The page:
Critically evaluating educational technologies for literacy learning: Current trends and new paradigms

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Educational software and Internet resources are increasingly being recognized for their potential to foster literacy learning in and out of the classroom. Recent studies have shown the benefits of using technology to develop skills such as phonological awareness (Wise and Olson, 1995), word recognition (Davidson, Elcock, and Noyes, 1996), comprehension (Matthew, 1997), spelling (Higgins and Raskind, 2000), writing (Rowley, Carson, and Miller, 1998), and motivation to read (Nicolson, Fawcett, and Nicolson, 2000), each of which represents an important facet of a comprehensive literacy curriculum. Furthermore, software and/or Internet technologies can improve literacy learning for typical students (Allen and Thompson, 1995) and at-risk learners (Howell, Erickson, Stanger, and Wheaton, 2000) as well as for students with learning disabilities (MacArthur and Haynes, 1995) or mixed handicaps (Heimann, Nelson, Tjus, and Gillberg, 1995). Studies also illustrate the positive effects of technology in out-of-schoolliteracy contexts (Hull and Schultz, 2001). These benefits and the evolving role of technology have the potential to greatly influence the ways in which educators think about effective literacy instruction.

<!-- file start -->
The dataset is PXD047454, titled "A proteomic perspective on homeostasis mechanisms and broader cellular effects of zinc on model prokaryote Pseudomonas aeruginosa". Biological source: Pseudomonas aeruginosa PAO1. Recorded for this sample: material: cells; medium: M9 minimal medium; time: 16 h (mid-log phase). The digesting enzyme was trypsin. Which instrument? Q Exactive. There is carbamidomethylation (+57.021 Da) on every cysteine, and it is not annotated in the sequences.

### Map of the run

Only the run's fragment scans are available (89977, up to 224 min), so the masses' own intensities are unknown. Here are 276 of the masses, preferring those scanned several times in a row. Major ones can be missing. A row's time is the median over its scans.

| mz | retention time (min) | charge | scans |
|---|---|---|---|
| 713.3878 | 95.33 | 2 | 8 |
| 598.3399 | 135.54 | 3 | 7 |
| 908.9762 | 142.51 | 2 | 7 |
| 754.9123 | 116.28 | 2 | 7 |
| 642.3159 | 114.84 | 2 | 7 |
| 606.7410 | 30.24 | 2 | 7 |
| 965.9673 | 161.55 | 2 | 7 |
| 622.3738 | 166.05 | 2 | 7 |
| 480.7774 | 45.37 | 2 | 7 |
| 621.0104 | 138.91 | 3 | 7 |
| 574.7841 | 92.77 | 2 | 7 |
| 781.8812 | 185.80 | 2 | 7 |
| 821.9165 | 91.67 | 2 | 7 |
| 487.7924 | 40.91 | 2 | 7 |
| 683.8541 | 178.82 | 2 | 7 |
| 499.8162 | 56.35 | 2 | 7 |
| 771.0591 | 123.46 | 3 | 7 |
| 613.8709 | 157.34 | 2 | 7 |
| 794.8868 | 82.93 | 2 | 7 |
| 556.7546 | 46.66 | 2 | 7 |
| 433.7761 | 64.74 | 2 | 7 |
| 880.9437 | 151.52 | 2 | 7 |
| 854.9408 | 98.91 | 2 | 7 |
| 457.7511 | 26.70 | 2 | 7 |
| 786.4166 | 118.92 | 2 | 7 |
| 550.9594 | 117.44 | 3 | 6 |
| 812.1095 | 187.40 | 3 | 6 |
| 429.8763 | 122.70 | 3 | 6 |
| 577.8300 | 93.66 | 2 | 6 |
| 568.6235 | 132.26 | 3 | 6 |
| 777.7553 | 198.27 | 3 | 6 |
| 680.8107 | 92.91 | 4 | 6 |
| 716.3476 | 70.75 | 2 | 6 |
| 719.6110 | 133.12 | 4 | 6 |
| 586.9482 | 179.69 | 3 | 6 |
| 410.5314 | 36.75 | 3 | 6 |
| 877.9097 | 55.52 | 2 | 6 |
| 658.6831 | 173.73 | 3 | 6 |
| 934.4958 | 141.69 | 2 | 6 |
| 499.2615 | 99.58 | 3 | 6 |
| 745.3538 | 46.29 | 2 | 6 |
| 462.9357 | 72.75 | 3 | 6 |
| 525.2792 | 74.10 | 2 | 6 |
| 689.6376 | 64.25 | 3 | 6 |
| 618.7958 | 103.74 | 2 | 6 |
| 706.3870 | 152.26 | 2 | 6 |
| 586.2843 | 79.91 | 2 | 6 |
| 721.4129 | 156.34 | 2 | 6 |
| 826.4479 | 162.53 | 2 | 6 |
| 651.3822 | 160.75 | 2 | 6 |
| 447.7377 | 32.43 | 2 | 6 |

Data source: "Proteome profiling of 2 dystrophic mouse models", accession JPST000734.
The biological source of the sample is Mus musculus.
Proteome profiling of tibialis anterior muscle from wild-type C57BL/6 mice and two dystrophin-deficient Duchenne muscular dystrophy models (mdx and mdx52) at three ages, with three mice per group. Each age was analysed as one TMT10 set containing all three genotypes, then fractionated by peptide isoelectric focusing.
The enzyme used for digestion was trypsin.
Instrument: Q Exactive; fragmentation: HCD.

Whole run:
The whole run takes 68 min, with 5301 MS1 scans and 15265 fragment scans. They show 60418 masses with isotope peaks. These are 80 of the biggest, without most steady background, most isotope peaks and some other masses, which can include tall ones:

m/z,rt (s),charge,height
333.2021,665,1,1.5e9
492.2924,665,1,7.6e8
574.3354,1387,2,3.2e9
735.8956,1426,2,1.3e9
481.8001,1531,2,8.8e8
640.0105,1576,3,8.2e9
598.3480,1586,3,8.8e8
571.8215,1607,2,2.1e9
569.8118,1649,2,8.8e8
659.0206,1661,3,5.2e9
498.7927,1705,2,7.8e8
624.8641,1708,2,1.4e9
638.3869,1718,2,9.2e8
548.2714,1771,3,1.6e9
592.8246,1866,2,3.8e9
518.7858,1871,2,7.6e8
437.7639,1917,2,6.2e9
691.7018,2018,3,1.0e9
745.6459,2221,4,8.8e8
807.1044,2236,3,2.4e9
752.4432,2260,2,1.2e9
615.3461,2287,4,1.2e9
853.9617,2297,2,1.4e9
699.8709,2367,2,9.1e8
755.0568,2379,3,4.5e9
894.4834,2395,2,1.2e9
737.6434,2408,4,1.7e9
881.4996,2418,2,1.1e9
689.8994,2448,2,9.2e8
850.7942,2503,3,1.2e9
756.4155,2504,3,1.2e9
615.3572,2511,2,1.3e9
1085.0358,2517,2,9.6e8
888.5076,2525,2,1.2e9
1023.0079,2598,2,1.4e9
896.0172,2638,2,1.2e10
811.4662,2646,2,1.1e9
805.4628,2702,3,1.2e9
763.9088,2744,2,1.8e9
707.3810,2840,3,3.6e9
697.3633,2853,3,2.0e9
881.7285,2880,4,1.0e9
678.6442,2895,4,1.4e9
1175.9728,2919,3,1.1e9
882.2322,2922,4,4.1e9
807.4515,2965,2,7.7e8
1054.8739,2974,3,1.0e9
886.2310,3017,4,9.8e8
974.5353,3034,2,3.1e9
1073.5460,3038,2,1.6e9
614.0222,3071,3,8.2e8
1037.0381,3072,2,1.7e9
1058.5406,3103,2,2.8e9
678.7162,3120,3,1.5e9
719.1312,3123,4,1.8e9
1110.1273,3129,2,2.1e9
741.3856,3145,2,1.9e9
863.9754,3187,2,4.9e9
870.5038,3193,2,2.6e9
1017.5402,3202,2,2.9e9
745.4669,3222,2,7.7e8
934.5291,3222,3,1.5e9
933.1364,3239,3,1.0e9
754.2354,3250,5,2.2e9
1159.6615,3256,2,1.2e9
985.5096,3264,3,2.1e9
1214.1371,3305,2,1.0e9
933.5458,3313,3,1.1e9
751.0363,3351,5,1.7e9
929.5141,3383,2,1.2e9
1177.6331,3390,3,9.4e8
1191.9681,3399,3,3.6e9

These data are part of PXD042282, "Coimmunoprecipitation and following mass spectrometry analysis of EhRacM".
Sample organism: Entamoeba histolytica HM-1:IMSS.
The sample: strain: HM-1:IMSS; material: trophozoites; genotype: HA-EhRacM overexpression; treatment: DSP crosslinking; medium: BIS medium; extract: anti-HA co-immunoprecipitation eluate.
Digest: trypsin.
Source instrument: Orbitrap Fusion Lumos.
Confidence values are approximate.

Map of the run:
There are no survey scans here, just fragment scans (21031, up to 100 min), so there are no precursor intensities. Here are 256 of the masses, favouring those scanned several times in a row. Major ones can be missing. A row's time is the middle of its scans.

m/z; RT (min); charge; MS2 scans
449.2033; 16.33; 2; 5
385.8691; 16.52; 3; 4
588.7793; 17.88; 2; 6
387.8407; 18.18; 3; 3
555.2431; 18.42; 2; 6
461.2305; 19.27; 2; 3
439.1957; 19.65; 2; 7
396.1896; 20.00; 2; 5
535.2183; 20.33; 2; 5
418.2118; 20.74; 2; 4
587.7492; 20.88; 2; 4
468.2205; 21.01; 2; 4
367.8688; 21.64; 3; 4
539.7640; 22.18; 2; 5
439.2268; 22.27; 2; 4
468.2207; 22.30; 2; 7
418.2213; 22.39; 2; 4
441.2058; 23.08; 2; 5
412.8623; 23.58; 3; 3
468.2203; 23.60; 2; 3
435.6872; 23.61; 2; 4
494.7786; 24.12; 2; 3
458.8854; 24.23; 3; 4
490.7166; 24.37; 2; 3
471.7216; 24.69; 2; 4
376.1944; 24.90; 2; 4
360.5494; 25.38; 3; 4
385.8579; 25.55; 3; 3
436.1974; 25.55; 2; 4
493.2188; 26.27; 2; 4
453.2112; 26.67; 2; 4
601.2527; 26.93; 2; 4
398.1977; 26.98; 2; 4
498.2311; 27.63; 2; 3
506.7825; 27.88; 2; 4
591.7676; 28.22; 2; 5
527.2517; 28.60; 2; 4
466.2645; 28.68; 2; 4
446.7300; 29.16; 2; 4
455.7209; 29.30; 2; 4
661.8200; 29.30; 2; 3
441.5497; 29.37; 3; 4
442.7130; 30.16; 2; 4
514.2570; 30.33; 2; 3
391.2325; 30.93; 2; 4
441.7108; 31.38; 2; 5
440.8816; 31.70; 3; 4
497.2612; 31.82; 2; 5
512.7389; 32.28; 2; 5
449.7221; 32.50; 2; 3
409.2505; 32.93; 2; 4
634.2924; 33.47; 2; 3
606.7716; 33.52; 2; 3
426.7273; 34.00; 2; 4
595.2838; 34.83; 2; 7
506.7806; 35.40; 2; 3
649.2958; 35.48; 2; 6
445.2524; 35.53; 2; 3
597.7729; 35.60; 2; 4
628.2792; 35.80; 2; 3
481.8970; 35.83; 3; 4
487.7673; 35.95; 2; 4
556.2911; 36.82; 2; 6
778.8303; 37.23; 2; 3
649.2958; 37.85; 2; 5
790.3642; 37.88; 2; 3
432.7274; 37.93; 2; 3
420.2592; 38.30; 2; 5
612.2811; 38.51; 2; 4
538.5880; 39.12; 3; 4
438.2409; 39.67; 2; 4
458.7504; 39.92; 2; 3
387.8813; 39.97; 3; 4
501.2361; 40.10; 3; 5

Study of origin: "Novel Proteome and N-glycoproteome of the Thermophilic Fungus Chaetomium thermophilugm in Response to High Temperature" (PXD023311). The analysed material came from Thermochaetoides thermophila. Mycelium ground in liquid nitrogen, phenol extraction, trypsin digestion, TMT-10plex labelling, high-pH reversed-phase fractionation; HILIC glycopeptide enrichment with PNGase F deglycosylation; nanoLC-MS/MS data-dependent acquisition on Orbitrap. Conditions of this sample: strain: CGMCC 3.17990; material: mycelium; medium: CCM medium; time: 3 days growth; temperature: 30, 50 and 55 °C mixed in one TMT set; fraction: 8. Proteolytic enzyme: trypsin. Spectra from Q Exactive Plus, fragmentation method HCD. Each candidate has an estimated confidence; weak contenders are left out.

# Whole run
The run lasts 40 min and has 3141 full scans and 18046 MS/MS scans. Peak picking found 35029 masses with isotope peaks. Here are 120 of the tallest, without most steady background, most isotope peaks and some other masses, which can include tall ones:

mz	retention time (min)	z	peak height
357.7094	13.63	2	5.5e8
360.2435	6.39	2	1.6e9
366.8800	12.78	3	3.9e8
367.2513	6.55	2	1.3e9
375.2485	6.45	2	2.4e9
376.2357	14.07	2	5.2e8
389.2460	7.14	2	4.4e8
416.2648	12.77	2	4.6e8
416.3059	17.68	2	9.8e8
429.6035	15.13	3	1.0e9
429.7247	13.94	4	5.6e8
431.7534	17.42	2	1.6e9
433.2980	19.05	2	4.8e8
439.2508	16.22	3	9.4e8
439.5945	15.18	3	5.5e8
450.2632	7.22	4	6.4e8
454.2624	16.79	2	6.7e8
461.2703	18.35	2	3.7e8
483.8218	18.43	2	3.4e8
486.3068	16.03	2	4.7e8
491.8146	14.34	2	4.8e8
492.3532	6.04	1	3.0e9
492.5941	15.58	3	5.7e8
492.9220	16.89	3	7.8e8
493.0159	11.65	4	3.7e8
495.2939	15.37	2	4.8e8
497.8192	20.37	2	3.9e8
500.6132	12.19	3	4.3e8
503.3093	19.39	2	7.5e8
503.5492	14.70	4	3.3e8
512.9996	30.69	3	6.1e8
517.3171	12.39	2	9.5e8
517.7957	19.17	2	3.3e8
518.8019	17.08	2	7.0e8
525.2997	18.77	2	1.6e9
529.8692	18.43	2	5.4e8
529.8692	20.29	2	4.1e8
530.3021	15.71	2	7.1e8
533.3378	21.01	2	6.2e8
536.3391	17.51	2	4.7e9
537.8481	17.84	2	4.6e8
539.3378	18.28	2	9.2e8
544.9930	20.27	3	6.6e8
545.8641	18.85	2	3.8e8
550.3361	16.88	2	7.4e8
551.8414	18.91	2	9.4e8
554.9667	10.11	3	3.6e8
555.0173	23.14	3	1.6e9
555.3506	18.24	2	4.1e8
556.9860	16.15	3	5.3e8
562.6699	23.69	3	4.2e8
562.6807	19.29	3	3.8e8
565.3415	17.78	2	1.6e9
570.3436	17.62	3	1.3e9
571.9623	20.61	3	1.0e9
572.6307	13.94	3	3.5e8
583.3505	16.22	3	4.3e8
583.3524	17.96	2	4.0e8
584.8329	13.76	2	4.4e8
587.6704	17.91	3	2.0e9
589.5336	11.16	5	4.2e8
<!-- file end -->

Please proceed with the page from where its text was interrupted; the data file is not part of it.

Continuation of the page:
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International Handbook of Literacy and Technology